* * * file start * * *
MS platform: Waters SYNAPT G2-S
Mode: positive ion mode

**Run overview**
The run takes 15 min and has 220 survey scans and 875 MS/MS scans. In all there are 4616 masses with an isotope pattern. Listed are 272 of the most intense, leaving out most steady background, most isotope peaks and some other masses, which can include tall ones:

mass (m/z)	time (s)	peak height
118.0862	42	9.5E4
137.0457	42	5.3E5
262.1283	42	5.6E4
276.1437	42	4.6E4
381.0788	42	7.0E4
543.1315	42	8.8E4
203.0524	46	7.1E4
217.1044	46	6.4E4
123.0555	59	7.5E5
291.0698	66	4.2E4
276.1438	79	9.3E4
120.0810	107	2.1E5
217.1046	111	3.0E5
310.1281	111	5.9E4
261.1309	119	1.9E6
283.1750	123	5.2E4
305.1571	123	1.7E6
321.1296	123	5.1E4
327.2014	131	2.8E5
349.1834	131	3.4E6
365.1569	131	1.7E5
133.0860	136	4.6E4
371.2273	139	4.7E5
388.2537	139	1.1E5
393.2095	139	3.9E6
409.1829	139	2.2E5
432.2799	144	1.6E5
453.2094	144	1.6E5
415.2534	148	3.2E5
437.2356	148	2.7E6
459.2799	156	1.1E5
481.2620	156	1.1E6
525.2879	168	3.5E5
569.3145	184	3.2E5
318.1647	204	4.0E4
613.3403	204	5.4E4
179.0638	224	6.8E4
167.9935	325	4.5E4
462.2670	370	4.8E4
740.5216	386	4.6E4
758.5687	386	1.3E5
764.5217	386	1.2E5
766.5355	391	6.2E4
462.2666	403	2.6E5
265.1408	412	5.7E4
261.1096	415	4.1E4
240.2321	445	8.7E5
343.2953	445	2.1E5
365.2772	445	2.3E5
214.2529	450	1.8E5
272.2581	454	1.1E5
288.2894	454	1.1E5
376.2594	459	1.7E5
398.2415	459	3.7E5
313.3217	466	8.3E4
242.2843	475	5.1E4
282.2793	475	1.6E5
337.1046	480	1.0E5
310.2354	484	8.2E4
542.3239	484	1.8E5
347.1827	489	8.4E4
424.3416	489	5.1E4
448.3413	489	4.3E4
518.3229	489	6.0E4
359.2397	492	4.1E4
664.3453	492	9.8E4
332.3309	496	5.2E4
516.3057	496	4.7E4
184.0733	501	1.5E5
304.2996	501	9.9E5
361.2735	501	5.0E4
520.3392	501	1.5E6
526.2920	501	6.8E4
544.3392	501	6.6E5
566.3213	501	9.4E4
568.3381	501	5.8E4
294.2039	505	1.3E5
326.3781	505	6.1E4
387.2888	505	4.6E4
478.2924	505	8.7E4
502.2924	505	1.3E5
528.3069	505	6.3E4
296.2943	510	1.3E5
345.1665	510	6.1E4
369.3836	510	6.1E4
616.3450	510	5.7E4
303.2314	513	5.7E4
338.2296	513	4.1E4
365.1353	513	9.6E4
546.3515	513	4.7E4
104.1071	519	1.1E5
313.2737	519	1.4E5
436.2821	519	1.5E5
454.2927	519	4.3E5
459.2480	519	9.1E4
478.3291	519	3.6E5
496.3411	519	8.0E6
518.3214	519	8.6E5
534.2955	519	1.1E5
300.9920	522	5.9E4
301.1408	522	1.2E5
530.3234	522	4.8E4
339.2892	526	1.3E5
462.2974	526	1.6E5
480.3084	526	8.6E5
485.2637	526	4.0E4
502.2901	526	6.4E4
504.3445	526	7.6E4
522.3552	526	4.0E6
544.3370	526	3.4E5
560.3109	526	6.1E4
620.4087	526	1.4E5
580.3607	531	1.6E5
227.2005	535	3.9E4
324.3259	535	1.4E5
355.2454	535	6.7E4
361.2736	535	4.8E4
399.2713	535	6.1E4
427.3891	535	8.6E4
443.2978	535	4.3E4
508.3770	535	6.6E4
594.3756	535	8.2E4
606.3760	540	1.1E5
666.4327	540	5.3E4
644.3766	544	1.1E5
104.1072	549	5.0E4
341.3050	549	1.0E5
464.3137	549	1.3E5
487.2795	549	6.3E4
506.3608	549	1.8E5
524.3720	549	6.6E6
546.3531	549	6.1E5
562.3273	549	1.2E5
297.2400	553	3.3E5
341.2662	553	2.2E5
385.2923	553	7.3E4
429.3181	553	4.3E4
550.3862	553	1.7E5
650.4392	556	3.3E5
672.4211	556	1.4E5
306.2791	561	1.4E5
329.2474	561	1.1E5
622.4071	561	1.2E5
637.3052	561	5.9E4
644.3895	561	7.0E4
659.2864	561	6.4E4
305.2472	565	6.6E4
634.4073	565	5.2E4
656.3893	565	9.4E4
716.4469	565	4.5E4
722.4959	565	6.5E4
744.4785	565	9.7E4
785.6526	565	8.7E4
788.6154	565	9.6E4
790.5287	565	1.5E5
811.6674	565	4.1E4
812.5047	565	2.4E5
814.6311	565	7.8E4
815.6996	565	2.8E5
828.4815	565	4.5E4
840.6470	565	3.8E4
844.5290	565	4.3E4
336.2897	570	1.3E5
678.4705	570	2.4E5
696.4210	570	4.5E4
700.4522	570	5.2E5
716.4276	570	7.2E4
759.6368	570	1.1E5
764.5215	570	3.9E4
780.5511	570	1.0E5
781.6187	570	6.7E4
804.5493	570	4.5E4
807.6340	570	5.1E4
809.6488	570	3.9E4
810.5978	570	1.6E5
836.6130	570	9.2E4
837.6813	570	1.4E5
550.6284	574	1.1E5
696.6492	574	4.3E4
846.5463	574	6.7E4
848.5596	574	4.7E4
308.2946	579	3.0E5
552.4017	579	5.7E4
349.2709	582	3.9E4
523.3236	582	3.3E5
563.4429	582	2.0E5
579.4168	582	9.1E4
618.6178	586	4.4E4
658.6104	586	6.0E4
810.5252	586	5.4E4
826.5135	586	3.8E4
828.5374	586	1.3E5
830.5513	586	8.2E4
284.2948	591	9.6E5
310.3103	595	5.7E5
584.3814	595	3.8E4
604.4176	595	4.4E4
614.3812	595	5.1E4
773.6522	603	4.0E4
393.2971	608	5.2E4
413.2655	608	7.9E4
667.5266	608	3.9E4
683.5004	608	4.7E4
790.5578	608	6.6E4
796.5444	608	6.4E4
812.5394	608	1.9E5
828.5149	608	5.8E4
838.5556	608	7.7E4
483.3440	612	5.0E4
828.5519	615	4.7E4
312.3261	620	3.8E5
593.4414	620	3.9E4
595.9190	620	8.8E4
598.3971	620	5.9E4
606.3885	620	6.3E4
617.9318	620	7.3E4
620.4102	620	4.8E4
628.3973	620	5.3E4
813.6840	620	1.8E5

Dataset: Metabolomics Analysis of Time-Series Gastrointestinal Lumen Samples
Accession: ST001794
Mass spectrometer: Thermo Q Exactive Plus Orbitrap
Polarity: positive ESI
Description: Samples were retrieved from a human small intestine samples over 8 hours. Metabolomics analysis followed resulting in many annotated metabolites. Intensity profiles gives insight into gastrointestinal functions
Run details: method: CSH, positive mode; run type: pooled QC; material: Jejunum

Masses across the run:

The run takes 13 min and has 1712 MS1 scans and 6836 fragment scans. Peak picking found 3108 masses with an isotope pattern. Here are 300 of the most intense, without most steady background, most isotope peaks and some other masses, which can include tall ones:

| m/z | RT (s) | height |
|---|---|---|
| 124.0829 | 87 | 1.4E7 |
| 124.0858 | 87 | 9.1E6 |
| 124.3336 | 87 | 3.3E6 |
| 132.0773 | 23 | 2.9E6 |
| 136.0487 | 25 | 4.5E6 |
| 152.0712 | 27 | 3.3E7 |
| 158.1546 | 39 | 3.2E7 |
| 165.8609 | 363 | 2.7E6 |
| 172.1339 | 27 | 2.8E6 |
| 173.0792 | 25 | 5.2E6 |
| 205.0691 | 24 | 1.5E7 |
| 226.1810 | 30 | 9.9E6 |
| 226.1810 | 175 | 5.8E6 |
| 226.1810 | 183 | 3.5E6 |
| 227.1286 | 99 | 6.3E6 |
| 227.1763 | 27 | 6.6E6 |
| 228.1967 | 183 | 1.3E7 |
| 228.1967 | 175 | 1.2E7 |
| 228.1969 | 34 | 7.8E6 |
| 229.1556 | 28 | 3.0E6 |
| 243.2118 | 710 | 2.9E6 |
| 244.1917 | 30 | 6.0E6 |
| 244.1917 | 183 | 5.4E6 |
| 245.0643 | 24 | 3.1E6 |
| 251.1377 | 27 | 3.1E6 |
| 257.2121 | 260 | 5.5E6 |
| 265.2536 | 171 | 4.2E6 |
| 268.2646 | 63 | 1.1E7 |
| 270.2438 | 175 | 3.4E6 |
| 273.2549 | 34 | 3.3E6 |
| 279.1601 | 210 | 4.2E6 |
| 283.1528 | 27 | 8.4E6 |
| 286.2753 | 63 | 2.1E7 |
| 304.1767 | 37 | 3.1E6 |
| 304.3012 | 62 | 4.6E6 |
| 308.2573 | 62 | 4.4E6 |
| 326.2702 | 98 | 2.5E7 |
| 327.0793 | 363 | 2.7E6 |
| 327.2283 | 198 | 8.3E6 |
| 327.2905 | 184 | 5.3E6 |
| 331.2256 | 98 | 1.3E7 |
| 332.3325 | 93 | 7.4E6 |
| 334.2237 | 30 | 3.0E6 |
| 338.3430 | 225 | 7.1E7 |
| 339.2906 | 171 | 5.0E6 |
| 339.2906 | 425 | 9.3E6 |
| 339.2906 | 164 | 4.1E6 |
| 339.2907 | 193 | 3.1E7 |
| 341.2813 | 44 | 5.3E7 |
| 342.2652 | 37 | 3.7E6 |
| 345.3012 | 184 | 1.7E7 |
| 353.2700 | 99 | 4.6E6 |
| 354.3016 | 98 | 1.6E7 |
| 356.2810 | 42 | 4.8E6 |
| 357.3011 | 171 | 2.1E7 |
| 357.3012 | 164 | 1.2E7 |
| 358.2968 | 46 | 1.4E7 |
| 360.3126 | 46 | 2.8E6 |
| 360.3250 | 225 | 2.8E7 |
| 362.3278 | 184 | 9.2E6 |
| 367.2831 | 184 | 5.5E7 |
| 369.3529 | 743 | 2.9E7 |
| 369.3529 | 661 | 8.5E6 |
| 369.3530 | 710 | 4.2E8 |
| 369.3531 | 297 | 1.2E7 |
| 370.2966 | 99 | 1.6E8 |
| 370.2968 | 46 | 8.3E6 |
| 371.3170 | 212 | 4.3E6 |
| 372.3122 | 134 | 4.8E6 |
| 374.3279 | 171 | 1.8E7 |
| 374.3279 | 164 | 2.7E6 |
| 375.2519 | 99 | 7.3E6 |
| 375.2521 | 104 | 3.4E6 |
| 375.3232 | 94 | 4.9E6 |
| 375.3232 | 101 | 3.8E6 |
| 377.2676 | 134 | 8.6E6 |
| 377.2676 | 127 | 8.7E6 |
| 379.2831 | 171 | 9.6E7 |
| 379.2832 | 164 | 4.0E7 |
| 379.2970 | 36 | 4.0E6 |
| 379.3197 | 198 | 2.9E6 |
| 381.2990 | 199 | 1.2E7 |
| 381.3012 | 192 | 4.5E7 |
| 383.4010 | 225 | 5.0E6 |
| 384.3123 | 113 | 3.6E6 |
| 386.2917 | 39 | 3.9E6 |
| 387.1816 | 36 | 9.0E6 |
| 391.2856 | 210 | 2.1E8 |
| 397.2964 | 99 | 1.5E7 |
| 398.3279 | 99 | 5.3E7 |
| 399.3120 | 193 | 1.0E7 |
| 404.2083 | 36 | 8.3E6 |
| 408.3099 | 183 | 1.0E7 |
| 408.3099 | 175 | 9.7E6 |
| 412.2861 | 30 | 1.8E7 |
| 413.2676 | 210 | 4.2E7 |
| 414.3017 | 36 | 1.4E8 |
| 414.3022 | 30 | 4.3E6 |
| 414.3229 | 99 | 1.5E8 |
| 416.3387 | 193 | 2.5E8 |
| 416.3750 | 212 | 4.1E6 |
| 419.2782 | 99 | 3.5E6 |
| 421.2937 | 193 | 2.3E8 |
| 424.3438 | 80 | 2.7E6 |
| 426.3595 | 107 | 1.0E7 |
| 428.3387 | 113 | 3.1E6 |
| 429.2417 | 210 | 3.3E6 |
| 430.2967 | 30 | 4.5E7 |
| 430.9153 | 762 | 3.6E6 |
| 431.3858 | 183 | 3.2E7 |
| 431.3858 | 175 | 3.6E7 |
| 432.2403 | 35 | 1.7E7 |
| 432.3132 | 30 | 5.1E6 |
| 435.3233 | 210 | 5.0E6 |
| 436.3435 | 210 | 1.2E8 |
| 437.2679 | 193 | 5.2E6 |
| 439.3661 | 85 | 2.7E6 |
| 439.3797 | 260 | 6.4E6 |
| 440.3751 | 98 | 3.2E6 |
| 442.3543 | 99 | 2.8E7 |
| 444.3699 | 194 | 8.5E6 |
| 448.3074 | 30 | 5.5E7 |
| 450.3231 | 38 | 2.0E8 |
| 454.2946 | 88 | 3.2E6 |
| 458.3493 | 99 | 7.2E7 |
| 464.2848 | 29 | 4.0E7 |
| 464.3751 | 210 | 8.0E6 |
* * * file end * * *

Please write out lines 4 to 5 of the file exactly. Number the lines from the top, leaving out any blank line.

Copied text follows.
The run takes 15 min and has 220 survey scans and 875 MS/MS scans. In all there are 4616 masses with an isotope pattern. Listed are 272 of the most intense, leaving out most steady background, most isotope peaks and some other masses, which can include tall ones:

mass (m/z)	time (s)	peak height